Abstract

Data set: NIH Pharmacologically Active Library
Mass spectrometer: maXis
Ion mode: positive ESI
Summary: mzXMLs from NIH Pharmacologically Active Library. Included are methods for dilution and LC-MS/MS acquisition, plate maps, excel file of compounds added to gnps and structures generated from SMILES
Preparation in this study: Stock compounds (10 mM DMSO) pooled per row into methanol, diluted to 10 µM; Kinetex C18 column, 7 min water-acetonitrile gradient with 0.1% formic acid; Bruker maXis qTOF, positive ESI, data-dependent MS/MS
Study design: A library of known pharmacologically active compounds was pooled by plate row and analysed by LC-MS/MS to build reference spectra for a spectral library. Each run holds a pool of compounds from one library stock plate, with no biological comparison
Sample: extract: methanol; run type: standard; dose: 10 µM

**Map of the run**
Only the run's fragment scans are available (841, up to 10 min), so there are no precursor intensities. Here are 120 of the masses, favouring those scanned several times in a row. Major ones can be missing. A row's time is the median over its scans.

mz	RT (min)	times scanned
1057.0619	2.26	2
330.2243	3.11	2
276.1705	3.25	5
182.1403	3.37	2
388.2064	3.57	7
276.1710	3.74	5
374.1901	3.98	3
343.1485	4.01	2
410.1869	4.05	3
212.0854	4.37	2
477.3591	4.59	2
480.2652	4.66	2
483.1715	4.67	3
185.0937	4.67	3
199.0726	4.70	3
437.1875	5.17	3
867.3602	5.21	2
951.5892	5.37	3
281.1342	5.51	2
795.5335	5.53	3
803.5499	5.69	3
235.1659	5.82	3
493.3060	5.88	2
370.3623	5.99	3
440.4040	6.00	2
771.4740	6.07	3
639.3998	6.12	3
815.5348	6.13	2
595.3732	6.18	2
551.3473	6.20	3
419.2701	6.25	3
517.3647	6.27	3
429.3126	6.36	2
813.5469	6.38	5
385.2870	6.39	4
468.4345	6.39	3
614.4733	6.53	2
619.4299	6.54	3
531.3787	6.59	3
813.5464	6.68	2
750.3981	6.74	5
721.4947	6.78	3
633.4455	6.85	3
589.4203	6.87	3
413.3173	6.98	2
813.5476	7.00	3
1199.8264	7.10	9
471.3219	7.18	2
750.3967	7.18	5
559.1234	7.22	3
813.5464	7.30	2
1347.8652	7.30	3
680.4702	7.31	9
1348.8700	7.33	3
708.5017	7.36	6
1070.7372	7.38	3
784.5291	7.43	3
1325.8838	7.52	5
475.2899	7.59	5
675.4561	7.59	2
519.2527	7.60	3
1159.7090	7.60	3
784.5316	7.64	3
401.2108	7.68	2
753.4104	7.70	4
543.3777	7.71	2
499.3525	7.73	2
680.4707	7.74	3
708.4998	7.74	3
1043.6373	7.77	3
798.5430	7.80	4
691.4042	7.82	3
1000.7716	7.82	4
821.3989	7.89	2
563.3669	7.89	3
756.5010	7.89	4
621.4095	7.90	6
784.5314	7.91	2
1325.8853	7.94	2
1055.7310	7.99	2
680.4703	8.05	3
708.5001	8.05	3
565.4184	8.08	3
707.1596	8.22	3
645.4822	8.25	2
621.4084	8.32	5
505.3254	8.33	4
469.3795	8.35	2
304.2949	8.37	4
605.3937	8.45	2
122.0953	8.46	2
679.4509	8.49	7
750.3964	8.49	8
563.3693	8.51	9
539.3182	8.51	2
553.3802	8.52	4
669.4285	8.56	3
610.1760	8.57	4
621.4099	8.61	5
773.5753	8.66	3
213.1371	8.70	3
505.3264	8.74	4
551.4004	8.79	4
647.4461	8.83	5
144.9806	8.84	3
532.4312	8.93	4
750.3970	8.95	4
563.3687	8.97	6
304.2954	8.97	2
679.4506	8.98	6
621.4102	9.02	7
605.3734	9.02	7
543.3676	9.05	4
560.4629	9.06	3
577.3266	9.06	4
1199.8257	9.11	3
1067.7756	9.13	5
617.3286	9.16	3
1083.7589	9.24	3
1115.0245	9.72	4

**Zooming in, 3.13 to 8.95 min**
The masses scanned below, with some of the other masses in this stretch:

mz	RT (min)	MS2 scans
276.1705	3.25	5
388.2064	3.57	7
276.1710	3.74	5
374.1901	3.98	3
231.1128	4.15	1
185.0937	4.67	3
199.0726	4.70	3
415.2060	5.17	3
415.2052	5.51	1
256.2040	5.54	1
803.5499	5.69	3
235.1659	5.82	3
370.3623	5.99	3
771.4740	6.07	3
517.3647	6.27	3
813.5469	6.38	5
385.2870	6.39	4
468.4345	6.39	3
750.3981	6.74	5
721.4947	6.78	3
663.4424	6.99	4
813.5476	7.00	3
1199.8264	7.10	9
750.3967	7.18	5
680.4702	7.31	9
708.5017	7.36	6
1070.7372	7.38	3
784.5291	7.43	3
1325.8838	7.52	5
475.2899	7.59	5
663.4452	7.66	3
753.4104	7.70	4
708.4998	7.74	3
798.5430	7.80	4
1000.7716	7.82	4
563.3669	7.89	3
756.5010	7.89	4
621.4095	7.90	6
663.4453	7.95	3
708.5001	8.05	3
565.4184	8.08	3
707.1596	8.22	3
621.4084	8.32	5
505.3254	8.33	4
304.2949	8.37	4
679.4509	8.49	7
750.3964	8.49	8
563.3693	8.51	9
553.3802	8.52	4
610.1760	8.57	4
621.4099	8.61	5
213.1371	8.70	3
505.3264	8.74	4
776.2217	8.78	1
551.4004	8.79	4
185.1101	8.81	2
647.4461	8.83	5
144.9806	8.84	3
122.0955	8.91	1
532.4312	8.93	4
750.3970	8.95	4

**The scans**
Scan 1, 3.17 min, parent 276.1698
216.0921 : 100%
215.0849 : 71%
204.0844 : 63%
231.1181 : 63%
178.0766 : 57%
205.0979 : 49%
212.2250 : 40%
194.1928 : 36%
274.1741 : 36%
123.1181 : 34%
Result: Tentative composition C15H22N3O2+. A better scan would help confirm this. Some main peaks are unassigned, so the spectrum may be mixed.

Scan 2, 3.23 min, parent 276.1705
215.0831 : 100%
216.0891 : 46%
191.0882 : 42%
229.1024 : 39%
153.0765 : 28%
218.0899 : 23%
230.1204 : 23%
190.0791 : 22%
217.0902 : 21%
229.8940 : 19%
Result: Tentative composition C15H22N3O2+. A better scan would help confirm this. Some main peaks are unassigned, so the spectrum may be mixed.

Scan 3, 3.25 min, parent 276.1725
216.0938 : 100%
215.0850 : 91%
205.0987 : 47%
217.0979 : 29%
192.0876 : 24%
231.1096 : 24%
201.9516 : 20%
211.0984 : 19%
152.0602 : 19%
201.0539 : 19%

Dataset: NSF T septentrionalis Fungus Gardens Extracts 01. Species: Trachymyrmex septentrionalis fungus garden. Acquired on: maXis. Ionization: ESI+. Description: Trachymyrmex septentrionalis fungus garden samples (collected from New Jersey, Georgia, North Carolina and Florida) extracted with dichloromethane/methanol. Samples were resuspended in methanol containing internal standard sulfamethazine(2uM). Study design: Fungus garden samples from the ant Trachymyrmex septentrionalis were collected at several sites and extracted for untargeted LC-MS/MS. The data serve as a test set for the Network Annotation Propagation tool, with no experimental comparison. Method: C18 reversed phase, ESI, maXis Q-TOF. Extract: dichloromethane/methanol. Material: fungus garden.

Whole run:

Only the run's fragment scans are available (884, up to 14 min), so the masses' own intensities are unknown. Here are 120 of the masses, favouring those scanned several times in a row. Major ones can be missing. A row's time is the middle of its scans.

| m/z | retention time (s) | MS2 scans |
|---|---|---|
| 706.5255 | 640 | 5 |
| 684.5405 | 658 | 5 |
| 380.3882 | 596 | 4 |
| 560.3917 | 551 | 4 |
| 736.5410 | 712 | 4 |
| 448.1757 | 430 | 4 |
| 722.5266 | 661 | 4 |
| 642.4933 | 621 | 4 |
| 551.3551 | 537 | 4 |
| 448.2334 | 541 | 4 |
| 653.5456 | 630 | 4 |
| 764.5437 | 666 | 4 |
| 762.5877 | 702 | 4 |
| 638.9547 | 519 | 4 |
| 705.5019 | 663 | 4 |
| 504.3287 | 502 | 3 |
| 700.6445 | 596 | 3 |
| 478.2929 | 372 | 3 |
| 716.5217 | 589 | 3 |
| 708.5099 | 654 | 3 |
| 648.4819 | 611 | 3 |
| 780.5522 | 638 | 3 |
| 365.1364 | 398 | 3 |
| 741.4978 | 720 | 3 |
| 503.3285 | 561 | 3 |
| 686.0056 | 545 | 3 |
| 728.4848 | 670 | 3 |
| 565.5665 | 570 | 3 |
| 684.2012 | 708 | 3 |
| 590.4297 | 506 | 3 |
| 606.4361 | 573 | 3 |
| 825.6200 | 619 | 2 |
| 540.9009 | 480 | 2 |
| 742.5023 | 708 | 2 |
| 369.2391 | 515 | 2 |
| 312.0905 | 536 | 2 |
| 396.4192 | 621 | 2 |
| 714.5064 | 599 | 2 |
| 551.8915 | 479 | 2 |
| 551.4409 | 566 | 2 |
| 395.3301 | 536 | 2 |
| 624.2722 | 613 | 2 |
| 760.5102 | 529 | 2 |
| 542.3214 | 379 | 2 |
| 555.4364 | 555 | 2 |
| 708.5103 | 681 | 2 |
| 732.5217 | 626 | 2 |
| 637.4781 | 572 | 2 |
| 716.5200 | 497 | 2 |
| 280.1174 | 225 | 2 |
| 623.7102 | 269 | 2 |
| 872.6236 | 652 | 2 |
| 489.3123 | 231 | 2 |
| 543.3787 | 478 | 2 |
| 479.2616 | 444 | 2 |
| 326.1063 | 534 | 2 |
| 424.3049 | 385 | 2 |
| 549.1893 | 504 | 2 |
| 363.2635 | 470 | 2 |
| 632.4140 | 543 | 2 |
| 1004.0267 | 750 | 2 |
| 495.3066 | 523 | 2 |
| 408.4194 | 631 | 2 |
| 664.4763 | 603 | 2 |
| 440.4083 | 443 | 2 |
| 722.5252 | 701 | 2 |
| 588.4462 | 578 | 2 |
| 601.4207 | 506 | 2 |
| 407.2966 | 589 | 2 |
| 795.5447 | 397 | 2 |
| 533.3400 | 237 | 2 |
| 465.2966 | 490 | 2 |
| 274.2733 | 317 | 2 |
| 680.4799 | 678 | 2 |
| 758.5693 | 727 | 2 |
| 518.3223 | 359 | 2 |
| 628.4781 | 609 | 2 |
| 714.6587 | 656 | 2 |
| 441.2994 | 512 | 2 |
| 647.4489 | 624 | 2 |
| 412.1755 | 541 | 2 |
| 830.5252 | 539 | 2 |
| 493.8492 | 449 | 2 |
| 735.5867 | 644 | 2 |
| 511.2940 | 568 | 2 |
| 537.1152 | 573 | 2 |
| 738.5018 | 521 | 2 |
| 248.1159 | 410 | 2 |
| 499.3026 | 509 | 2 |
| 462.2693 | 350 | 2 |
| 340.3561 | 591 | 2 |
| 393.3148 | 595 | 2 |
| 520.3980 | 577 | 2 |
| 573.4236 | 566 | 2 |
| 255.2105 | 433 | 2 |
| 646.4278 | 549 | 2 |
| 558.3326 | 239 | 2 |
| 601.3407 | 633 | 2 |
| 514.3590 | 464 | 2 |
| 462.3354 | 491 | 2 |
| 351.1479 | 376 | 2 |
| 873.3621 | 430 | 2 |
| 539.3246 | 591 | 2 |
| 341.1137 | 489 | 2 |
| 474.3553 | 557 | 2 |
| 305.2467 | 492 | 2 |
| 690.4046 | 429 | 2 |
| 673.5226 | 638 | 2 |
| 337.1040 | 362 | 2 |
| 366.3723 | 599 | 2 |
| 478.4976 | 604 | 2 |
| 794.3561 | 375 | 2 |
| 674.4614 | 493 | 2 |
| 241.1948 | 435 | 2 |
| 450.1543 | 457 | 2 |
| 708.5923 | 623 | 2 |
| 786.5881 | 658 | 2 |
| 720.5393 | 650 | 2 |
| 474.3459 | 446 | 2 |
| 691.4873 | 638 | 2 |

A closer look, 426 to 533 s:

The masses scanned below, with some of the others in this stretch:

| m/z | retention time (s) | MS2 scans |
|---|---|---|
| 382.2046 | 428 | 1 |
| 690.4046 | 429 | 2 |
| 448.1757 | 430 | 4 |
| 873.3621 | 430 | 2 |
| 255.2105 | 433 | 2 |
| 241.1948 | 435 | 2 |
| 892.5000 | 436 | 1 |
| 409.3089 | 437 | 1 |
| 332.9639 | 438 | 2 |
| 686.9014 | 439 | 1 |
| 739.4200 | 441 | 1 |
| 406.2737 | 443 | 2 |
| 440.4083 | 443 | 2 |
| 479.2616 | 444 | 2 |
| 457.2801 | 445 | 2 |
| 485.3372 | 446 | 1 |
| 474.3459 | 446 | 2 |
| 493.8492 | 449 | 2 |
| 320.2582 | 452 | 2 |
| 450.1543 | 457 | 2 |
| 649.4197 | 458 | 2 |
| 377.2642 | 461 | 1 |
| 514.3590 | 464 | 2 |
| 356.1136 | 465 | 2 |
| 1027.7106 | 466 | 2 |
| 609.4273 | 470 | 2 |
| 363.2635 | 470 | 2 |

This article submits the idea that, beyond traditional readings of the essay, Hume’s "Of the Standard of Taste" is an intimation to appreciate the fictional nature of the standard of taste and our aesthetic education thereof. It is argued that, with Hume, art is not for the benefit and enjoyment of the individual. One’s private response to beauty is only the starting point in our aesthetic appreciation and it is by far the less insightful. The interesting part comes after this one has been sketched and tells of the public experience of art. The self in Hume is so embedded in the social that one’s feeling of beauty, as any other sentiment, cannot rest in itself but longs for social expression and recognition. As long as we reach a general agreement on art, what Hume calls "conversation," beauty is whatever gains the "title" to such a name. As it is impossible for us to go on in life while believing in fragmented objects, in a fragmented self, in a world in which effects have no causes, a standard of taste is the "fiction" we need in the realm of criticism. Beauty is the result of a social constitution.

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